's cause he had great possessions," and those s6 who left all and followed him," is so strongly marked, that we cannot on scriptural grounds allow that any man truly believes, if he is inwardly determined to renounce Christ, rather than part with some worldly object. It may indeed be urged, that these things are the effects of faith, and not implied in its nature : but assuredly the least exercise of true faith in Christ constitutes a man his disciple; yet he expressly says, “ Whosoever he be of you that forsaketh s6 not all that he hath, he cannot be my dis66.ciple*.” If therefore these are effects of faith, they spring immediately and invariably from its essential nature.- Awakened sinners often hesitate long, before they can be induced thus unreservedly to renounce all selfish confidences and worldly idols, for the sake of Christ and his salvation : -some shrinking back on one account, and some on another, as carnal lusts, self-wise or self-righteous pride, fear of man, or other corrupt propensities preponderate. Even - they, who really believe the testimony of God, and are convinced that the gospel is true, are frequently seduced into very criminal delays, before they decidedly.“count all things but loss " that they may win Christ.” But every genuine exercise of faith implies these things : though in many cases, they are only discernible, as the members of the body in the halfformed embrio, or the parts of the oak in the germ of the acorn.
Faith in Christ is, therefore, the sinner's believing obedient application to the Saviour: reliance on him, and his power, truth, and love; on what he did and suffered on earth, and is now doing in heaven; and on his pro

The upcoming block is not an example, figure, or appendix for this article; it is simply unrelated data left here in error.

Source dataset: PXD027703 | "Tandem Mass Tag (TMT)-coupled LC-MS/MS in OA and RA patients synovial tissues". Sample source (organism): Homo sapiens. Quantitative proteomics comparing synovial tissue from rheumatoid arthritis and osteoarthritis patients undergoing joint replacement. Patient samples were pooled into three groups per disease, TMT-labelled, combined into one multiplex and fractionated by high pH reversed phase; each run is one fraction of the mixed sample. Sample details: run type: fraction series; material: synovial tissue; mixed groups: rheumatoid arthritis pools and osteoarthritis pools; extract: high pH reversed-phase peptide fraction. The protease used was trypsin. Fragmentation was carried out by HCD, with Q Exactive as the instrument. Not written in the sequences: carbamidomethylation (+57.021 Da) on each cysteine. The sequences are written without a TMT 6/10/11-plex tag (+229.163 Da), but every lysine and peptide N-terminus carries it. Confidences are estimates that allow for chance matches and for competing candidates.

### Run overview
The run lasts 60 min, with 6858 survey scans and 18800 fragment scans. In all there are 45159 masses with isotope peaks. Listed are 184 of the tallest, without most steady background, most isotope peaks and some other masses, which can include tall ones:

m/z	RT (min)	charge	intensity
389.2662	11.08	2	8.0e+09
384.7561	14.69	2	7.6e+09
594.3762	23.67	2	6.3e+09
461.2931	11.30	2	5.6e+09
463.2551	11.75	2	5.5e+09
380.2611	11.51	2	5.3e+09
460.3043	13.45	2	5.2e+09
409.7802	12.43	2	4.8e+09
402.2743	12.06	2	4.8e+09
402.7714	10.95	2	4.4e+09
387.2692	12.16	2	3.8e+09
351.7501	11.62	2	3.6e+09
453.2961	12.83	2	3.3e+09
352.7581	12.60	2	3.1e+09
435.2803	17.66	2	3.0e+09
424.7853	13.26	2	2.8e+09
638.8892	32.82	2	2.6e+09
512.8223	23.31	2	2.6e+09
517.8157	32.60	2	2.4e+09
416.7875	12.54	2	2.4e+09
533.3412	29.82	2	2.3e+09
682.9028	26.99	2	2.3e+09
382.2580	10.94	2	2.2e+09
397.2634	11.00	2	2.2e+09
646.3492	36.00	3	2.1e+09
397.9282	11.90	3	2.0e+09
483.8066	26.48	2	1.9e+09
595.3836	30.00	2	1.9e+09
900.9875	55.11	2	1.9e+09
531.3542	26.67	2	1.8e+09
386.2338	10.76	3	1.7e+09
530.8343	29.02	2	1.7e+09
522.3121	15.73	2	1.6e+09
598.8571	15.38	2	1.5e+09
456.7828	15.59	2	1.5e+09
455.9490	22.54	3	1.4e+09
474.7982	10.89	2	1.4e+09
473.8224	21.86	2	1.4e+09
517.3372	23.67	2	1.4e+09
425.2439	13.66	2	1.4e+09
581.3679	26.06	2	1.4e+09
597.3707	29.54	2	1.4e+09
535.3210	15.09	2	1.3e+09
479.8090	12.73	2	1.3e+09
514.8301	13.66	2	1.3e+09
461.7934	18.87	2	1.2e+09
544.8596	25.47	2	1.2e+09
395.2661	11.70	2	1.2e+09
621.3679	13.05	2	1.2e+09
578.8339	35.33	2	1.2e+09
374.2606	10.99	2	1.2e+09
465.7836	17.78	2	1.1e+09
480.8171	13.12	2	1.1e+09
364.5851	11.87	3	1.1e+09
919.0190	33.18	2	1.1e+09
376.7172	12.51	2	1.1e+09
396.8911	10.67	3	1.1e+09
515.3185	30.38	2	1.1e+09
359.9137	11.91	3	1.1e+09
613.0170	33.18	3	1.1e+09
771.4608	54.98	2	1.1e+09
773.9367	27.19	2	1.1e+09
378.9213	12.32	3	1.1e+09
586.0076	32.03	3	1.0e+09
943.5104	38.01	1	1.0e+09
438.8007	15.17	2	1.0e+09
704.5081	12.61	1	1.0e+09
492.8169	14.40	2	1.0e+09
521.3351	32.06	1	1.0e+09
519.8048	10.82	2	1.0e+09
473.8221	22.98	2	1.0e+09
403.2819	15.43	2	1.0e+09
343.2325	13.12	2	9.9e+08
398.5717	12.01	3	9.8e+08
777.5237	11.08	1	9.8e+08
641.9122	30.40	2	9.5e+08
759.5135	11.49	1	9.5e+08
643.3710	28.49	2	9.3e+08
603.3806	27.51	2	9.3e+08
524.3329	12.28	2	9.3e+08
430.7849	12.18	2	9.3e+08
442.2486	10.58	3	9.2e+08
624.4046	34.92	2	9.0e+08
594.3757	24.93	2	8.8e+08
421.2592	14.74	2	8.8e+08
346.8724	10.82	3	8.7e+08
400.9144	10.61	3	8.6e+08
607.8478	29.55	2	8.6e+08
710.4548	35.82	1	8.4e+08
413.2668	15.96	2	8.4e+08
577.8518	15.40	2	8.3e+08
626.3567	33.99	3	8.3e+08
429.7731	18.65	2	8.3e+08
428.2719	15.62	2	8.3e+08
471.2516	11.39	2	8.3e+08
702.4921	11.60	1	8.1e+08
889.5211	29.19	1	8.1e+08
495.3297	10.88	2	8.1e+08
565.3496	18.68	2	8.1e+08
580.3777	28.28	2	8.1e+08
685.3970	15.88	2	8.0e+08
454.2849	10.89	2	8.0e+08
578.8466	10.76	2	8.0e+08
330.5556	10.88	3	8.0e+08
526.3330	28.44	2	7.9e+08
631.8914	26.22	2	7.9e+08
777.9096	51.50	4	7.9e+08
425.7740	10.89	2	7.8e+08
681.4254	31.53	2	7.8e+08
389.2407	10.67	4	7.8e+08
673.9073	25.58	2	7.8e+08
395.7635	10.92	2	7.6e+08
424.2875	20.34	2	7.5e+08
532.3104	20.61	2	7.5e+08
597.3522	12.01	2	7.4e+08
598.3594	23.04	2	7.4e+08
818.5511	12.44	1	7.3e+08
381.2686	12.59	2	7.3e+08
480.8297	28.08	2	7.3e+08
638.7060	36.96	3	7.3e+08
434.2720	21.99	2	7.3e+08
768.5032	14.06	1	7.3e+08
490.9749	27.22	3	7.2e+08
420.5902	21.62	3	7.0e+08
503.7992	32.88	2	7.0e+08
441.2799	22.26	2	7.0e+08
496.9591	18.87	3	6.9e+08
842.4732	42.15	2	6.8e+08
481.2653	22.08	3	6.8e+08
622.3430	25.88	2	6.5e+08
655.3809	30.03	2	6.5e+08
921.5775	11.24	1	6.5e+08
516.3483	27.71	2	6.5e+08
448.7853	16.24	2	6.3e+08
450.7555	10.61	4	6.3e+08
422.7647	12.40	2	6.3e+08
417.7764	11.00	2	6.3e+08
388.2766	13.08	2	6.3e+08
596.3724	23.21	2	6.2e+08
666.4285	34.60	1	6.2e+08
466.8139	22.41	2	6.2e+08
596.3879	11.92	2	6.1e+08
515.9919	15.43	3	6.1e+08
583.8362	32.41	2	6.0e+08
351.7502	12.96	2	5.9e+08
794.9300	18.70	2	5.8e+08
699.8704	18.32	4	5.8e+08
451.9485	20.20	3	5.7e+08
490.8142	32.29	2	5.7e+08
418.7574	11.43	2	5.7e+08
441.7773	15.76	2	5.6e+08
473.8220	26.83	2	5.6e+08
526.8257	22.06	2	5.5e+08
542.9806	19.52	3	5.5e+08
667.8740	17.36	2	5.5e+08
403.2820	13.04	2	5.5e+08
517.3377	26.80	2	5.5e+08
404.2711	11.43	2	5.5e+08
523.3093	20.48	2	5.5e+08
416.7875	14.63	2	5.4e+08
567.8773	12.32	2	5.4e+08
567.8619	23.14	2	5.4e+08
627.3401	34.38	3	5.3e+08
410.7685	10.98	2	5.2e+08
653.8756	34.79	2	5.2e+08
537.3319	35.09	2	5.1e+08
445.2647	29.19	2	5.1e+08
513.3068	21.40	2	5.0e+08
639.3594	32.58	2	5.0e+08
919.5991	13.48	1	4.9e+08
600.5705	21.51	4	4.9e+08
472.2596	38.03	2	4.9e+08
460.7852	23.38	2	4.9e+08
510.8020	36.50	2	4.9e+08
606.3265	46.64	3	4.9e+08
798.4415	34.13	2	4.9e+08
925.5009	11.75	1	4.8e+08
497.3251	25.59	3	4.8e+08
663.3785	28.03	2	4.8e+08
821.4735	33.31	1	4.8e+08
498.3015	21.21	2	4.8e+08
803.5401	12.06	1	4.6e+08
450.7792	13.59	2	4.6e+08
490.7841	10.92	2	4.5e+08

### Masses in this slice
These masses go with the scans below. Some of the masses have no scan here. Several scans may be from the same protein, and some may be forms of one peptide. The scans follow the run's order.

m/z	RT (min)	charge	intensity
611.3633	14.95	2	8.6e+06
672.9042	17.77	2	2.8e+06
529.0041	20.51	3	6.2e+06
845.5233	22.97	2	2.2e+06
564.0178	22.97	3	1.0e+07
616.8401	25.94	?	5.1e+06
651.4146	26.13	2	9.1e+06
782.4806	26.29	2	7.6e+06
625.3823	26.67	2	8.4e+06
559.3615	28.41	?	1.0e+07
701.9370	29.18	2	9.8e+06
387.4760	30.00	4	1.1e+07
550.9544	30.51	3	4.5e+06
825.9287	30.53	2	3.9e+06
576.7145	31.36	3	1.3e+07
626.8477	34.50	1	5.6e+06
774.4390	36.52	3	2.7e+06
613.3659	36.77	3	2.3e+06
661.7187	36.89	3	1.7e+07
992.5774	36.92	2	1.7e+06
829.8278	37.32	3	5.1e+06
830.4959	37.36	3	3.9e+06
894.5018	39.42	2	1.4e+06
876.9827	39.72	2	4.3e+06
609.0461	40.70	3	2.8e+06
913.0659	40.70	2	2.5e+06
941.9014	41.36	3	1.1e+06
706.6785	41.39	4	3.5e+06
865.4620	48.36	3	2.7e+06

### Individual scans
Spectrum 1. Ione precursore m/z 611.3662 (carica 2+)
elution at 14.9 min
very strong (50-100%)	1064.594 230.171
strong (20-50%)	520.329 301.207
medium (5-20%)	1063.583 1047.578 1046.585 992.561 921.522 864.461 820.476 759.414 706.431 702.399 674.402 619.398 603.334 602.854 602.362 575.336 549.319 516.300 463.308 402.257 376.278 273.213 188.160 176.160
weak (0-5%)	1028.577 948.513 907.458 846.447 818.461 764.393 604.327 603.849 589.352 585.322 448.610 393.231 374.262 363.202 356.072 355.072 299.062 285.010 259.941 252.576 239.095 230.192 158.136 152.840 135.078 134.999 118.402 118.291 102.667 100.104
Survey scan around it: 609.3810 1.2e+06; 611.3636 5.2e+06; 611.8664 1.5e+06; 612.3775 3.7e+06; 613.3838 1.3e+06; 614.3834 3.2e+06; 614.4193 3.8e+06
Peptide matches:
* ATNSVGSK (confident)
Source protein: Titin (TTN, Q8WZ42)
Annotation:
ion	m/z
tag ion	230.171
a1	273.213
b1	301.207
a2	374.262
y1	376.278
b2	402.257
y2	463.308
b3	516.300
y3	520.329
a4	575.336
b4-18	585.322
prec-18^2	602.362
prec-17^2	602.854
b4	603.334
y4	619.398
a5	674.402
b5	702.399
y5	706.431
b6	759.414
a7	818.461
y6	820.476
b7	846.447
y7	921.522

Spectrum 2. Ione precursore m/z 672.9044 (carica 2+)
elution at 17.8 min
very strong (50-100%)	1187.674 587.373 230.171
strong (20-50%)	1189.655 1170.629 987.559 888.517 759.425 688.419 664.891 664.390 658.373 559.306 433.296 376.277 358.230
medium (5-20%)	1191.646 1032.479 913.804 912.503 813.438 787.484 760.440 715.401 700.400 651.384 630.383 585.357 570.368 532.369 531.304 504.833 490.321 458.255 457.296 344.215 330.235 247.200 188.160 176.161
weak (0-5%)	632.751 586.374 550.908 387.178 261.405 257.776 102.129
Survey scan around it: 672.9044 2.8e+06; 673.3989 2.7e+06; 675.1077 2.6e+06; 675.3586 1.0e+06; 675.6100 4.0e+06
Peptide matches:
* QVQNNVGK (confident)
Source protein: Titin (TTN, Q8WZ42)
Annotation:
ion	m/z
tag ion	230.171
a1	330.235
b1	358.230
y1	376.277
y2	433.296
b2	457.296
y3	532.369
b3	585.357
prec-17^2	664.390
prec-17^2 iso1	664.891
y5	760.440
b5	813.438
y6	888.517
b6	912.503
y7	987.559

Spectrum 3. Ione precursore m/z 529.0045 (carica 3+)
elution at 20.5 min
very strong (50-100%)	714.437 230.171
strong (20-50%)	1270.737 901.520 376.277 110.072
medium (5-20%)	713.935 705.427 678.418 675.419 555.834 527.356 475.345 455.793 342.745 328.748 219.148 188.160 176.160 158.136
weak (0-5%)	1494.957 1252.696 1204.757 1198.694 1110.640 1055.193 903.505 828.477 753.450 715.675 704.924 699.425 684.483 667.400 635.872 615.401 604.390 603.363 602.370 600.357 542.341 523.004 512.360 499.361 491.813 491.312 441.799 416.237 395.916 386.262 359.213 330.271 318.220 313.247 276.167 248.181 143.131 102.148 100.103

* Luke xiv, 25.-27.
mises, and covenant-engagements, for complete and everlasting salvation : cordial acceptance of him, according to the word of God, in all his characters and offices : and confidential entrusting the immortal soul with all its 'eternal interests into his hands, from a feeling sense that he needs this salvation; a perception in some degree of its suitableness and value, an approbation and desire of it above all things, and a dread of coming short of it more than any other evil. Such is the idea of faith in Christ adhered to throughout this work : and they, who have formed other notions concerning faith, will of course object to many things contained in it. This should therefore in the first place be considered with peculiar attention; and some deliberate judgment formed on the general nature of faith in Christ, whether this be or be not a scriptural account of it: otherwise the truth of the propositions, and the conclusiveness of the arguments, contained in the subsequent pages, will not be clearly perceived; and the objections, which arise in the reader's mind, may probably result from an unobserved difference of sentiment on the subject before us. Let this then be well weighed, and impartially compared with the sacred Scriptures.